So will Bush nuke Iran?
By MICHAEL BURLEIGH - More by this author »
Last updated at 11:38am on 17th November 2007 Comments (3)
Ignoring the West's requests: Iranian President Mahmoud Ahmadinejad
Increasingly powerful voices in the U.S. are urging war against Iran to stop the country acquiring nuclear weapons. This week, in his Mansion House foreign policy speech, Gordon Brown declared the U.S. to be Britain's greatest ally and stressed that Iran's nuclear programme was a matter of concern. But how could the West actually destroy Iran's nuclear capability? Here, one of our leading academics on war and terrorism warns that some in the Bush camp are considering a very dangerous option...
To see how an attack on Iran might begin and then play out is not difficult.
Sceptical public opinion in the West simply won't buy any intelligencebased claims of an imminent Iranian nuclear threat after the lies that were presented at the UN to justify the 2003 invasion of Iraq.
And since 2004, the CIA has virtually no agents operating in Iran anyway, certainly-none able to substantiate intelligence derived from electronic surveillance and satellites.
Any attack is therefore likely to be justified by an IED (Improvised Explosive Device) going off somewhere in Iraq, which kills a significant number of U.S. servicemen, and has the hallmark of Iranian involvement all over it.
A parallel might be the 1996 Khobar Towers bombing in Saudi Arabia which killed 19 U.S. soldiers and was shown to be backed by Iran.
Strenuous efforts will be made to link any such bomb to the Iranian Revolutionary Guard - the elite force of Iranian President Ahmadinejad - in order to justify air strikes to suppress Iran's Russian-made air defence systems.
These consist of about 14 airbases, and the missiles Iran has stationed to command the Straits of Hormuz, the waterway south of Iran through which some 20 per cent of the world's oil supply passes.
These attacks would be the prelude to raids on the Revolutionary Guard bases and installations, which, after the Iranians respond, will escalate into a sustained air assault on Iran's many nuclear facilities.
This is where things will get very dangerous. The main target at Natanz, 150 miles south of Tehran, consists of chambers 75ft below ground in which centrifuges are being produced to make the nuclear cascade which is essential for bomb-making.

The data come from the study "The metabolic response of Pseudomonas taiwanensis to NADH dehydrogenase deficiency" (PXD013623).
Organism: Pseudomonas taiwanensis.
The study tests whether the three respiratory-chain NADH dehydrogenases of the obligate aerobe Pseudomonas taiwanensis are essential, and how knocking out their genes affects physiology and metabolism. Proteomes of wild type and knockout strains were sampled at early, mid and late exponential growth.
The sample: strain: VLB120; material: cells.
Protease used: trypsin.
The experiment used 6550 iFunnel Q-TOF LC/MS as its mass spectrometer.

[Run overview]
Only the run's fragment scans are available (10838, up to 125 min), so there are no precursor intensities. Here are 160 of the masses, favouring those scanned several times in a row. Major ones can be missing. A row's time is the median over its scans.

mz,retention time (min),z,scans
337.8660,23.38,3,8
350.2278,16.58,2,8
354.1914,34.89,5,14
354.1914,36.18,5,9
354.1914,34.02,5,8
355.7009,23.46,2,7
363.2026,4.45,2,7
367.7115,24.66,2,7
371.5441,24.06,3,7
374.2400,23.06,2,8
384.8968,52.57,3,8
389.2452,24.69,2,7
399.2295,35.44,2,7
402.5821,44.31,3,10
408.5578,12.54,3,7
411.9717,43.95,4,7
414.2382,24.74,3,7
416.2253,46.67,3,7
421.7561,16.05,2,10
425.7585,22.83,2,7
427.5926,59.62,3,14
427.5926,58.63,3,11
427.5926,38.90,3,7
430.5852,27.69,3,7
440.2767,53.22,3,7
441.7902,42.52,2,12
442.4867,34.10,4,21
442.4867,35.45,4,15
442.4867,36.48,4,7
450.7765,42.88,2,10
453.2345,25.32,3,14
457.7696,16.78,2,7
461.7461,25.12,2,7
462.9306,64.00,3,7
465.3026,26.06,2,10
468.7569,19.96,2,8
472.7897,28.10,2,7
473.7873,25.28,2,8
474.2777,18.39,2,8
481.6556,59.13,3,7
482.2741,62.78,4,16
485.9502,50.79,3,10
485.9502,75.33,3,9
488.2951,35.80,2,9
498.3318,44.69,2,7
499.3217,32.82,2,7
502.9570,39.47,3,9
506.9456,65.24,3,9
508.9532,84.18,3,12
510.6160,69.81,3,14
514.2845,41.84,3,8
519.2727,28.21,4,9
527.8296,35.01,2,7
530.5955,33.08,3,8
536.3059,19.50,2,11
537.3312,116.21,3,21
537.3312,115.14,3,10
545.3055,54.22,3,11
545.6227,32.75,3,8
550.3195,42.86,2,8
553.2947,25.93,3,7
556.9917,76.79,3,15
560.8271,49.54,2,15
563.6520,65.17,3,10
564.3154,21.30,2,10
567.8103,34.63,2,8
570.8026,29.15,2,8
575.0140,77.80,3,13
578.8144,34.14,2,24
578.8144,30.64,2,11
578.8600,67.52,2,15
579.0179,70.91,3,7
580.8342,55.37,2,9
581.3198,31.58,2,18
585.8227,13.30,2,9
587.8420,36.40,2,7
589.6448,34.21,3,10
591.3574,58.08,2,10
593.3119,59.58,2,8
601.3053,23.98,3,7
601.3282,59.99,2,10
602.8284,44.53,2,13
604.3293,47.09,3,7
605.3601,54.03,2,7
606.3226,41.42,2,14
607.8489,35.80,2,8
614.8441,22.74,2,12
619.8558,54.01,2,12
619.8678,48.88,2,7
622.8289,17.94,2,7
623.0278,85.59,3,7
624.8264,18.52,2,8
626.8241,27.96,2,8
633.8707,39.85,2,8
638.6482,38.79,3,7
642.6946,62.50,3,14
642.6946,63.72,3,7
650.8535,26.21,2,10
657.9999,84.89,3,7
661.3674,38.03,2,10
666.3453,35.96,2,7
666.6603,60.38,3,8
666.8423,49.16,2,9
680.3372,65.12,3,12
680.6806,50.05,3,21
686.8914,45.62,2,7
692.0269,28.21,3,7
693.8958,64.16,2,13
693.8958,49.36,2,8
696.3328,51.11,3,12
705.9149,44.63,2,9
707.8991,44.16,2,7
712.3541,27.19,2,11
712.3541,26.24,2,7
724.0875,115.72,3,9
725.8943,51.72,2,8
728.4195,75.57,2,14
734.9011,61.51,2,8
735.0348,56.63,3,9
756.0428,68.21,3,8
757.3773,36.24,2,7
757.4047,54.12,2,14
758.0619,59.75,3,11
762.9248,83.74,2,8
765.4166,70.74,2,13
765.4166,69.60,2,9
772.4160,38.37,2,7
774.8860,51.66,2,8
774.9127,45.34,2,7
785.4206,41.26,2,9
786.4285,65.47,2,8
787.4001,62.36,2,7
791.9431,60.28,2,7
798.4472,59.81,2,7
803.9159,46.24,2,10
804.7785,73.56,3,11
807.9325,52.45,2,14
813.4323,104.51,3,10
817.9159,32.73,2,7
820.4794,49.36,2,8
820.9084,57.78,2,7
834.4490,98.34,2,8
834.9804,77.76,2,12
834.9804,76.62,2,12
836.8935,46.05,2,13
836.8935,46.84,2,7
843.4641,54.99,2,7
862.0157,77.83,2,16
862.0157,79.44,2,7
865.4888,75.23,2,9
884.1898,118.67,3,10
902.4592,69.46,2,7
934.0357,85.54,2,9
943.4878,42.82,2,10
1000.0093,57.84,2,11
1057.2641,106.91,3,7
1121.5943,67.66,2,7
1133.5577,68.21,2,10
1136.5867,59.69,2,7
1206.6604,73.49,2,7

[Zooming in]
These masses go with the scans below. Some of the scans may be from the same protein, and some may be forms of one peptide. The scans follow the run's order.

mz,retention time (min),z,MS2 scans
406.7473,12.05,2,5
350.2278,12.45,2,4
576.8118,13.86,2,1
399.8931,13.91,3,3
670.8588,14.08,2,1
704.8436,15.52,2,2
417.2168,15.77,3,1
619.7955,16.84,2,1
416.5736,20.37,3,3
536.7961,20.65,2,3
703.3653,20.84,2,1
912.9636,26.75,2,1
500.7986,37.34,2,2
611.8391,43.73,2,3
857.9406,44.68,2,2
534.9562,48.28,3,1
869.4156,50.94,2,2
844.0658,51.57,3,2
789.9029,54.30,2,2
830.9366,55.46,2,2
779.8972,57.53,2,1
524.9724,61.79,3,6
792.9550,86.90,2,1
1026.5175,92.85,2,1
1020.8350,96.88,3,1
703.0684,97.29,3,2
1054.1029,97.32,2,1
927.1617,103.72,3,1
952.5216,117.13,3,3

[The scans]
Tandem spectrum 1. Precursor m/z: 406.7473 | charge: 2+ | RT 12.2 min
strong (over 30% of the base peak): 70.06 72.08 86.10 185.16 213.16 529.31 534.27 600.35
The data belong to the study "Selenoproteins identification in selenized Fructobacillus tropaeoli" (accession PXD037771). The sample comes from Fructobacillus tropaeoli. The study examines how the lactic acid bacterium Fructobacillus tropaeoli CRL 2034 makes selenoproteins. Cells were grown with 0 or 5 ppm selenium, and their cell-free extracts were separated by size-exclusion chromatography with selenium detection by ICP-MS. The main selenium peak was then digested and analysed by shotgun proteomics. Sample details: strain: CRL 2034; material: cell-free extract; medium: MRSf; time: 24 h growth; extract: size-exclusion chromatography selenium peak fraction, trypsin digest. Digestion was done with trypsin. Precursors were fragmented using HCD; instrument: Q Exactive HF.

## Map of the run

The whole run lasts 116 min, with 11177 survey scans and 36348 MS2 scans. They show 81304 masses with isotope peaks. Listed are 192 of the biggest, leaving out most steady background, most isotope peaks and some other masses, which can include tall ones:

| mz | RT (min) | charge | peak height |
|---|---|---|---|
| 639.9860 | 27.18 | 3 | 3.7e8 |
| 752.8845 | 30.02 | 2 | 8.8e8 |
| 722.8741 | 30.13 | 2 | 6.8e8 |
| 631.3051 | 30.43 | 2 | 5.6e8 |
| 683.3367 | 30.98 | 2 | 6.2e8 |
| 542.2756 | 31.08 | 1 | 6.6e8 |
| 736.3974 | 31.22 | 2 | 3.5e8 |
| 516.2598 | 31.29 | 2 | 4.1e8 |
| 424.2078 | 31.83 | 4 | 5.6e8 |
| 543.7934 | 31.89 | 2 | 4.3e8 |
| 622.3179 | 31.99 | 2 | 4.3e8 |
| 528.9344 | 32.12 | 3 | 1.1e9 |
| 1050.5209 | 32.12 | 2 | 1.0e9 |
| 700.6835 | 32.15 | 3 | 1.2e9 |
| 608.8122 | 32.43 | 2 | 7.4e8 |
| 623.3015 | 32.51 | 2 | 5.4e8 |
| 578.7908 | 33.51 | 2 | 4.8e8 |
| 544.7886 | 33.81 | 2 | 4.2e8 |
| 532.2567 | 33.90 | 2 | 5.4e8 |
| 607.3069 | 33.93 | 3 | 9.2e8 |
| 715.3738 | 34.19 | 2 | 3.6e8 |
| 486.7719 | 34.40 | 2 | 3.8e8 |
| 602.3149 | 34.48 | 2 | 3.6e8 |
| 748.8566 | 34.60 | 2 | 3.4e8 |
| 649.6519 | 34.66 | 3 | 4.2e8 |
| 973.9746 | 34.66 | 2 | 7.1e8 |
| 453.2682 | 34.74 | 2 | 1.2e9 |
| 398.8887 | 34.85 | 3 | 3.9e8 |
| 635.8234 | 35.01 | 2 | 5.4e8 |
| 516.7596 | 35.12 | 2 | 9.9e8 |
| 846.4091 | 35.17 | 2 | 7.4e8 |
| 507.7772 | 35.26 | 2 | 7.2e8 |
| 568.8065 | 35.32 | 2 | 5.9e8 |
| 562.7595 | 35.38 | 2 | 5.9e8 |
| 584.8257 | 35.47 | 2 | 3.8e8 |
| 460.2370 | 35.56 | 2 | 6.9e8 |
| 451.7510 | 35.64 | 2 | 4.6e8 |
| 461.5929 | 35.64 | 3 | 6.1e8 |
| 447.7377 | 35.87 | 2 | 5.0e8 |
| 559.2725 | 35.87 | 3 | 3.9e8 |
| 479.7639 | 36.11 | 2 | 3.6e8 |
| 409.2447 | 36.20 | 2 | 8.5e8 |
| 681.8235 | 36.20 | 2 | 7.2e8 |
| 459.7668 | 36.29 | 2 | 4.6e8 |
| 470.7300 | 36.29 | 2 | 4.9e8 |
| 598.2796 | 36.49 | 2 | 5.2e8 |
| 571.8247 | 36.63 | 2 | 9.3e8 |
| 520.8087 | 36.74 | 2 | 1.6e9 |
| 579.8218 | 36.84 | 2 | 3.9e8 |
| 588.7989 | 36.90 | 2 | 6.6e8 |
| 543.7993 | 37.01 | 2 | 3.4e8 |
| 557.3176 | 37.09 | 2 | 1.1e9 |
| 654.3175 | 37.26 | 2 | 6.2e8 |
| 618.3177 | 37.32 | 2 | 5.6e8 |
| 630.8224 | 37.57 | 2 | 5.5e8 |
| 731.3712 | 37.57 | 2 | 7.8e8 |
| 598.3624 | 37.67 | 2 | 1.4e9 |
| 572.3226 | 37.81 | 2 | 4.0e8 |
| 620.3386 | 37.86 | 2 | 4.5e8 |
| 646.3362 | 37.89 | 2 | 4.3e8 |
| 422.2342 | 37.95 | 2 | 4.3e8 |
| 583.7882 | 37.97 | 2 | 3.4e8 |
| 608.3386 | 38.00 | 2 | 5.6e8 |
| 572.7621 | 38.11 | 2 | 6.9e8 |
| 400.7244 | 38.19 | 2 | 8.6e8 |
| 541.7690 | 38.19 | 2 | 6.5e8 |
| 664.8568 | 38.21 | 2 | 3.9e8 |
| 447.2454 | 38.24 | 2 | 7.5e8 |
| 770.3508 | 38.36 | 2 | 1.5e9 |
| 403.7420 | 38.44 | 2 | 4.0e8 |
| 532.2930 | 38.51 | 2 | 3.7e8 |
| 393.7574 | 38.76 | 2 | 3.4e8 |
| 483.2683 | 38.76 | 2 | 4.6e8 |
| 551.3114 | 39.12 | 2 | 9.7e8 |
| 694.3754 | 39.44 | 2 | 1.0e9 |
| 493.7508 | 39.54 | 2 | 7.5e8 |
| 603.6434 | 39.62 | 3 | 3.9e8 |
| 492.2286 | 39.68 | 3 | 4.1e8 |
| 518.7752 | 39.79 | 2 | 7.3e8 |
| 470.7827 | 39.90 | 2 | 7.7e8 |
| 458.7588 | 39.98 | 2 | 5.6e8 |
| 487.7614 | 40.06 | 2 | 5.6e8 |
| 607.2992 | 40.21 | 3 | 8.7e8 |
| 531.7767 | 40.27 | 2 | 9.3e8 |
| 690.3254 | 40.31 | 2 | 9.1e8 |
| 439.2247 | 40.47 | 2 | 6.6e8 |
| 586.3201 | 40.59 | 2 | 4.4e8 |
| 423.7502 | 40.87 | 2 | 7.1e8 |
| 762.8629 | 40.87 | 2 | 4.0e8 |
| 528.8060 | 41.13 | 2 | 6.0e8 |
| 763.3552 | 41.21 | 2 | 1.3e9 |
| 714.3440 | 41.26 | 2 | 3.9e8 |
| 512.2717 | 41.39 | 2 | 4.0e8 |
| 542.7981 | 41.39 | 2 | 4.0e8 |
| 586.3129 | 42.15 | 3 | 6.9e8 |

One American option is to drop Big Blu, a 30,000lb penetration bomb whose shock waves would destroy everything inside. Another is the B-61-11 bunker-busting nuclear bomb.
Anyone who imagines something akin to the "boomf" of an underground nuclear test with no apparent effect on the surface above the test site would be wrong.
There will be mushroom clouds and huge numbers of radiation victims, far exceeding the 20,000 civilian casualties experts have calculated would ensue from conventional bombing of Iran.
Meanwhile, Special Forces troops would be trying to stoke up tribal and regional uprisings.
Some are already in Iran distributing what is called "walk around" money to the people who might help stimulate rebellion, whether the cash is used to recruit tribal chiefs, scouts or even shepherds.
But Iran will not sit idly by as all this goes on. Since the 1979 Islamic revolution, Iran has been a major state sponsor of terrorism, reaching out through surrogates as far away as Argentina where Jewish and Israeli targets have been attacked.
In response to the attacks, Iran will step up its support for Shiite insurgents in Iraq, perhaps contributing manpower as well as the sophisticated weaponry already supplied.
One U.S. officer said: "If we go [to war against Iran], the southern half of Iraq will light up like a candle."
He added that ten Mullahs simply armed with a loudspeaker truck to call locals to action could take Basra from the tiny force left there by the British. The Iranians could also stoke up their fellow Shias in Saudi Arabia and Afghanistan.
They will also play the Hezbollah card, activating one of the most deadly terrorist organisations in the world. This would result in Hezbollah attacking targets in the West which its operatives are already known to have "pinged" - that is, targets they have already recced and checked for vulnerability.
Iran will encourage the Palestinian Hamas to strike at Israel from Gaza. And while the U.S. will insist Israel does not respond - just as in the first Gulf War when Saddam's rockets fell on Israeli cities - this time they might easily react to such provocation.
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Explosive: War with President Ahmadinejad's Iran could involve nuclear weapons
In the meantime, the U.S. might attack Syria, too, in a two-for-the-price-of-one deal - for like Iran, Syria is an egregious state-sponsor of terrorism.
The risk of terrorism everywhere would increase. Western intelligence has no idea whether Iranian spies have established covert "black stations" to carry out terrorist atrocities in our cities, but such attacks are all too likely.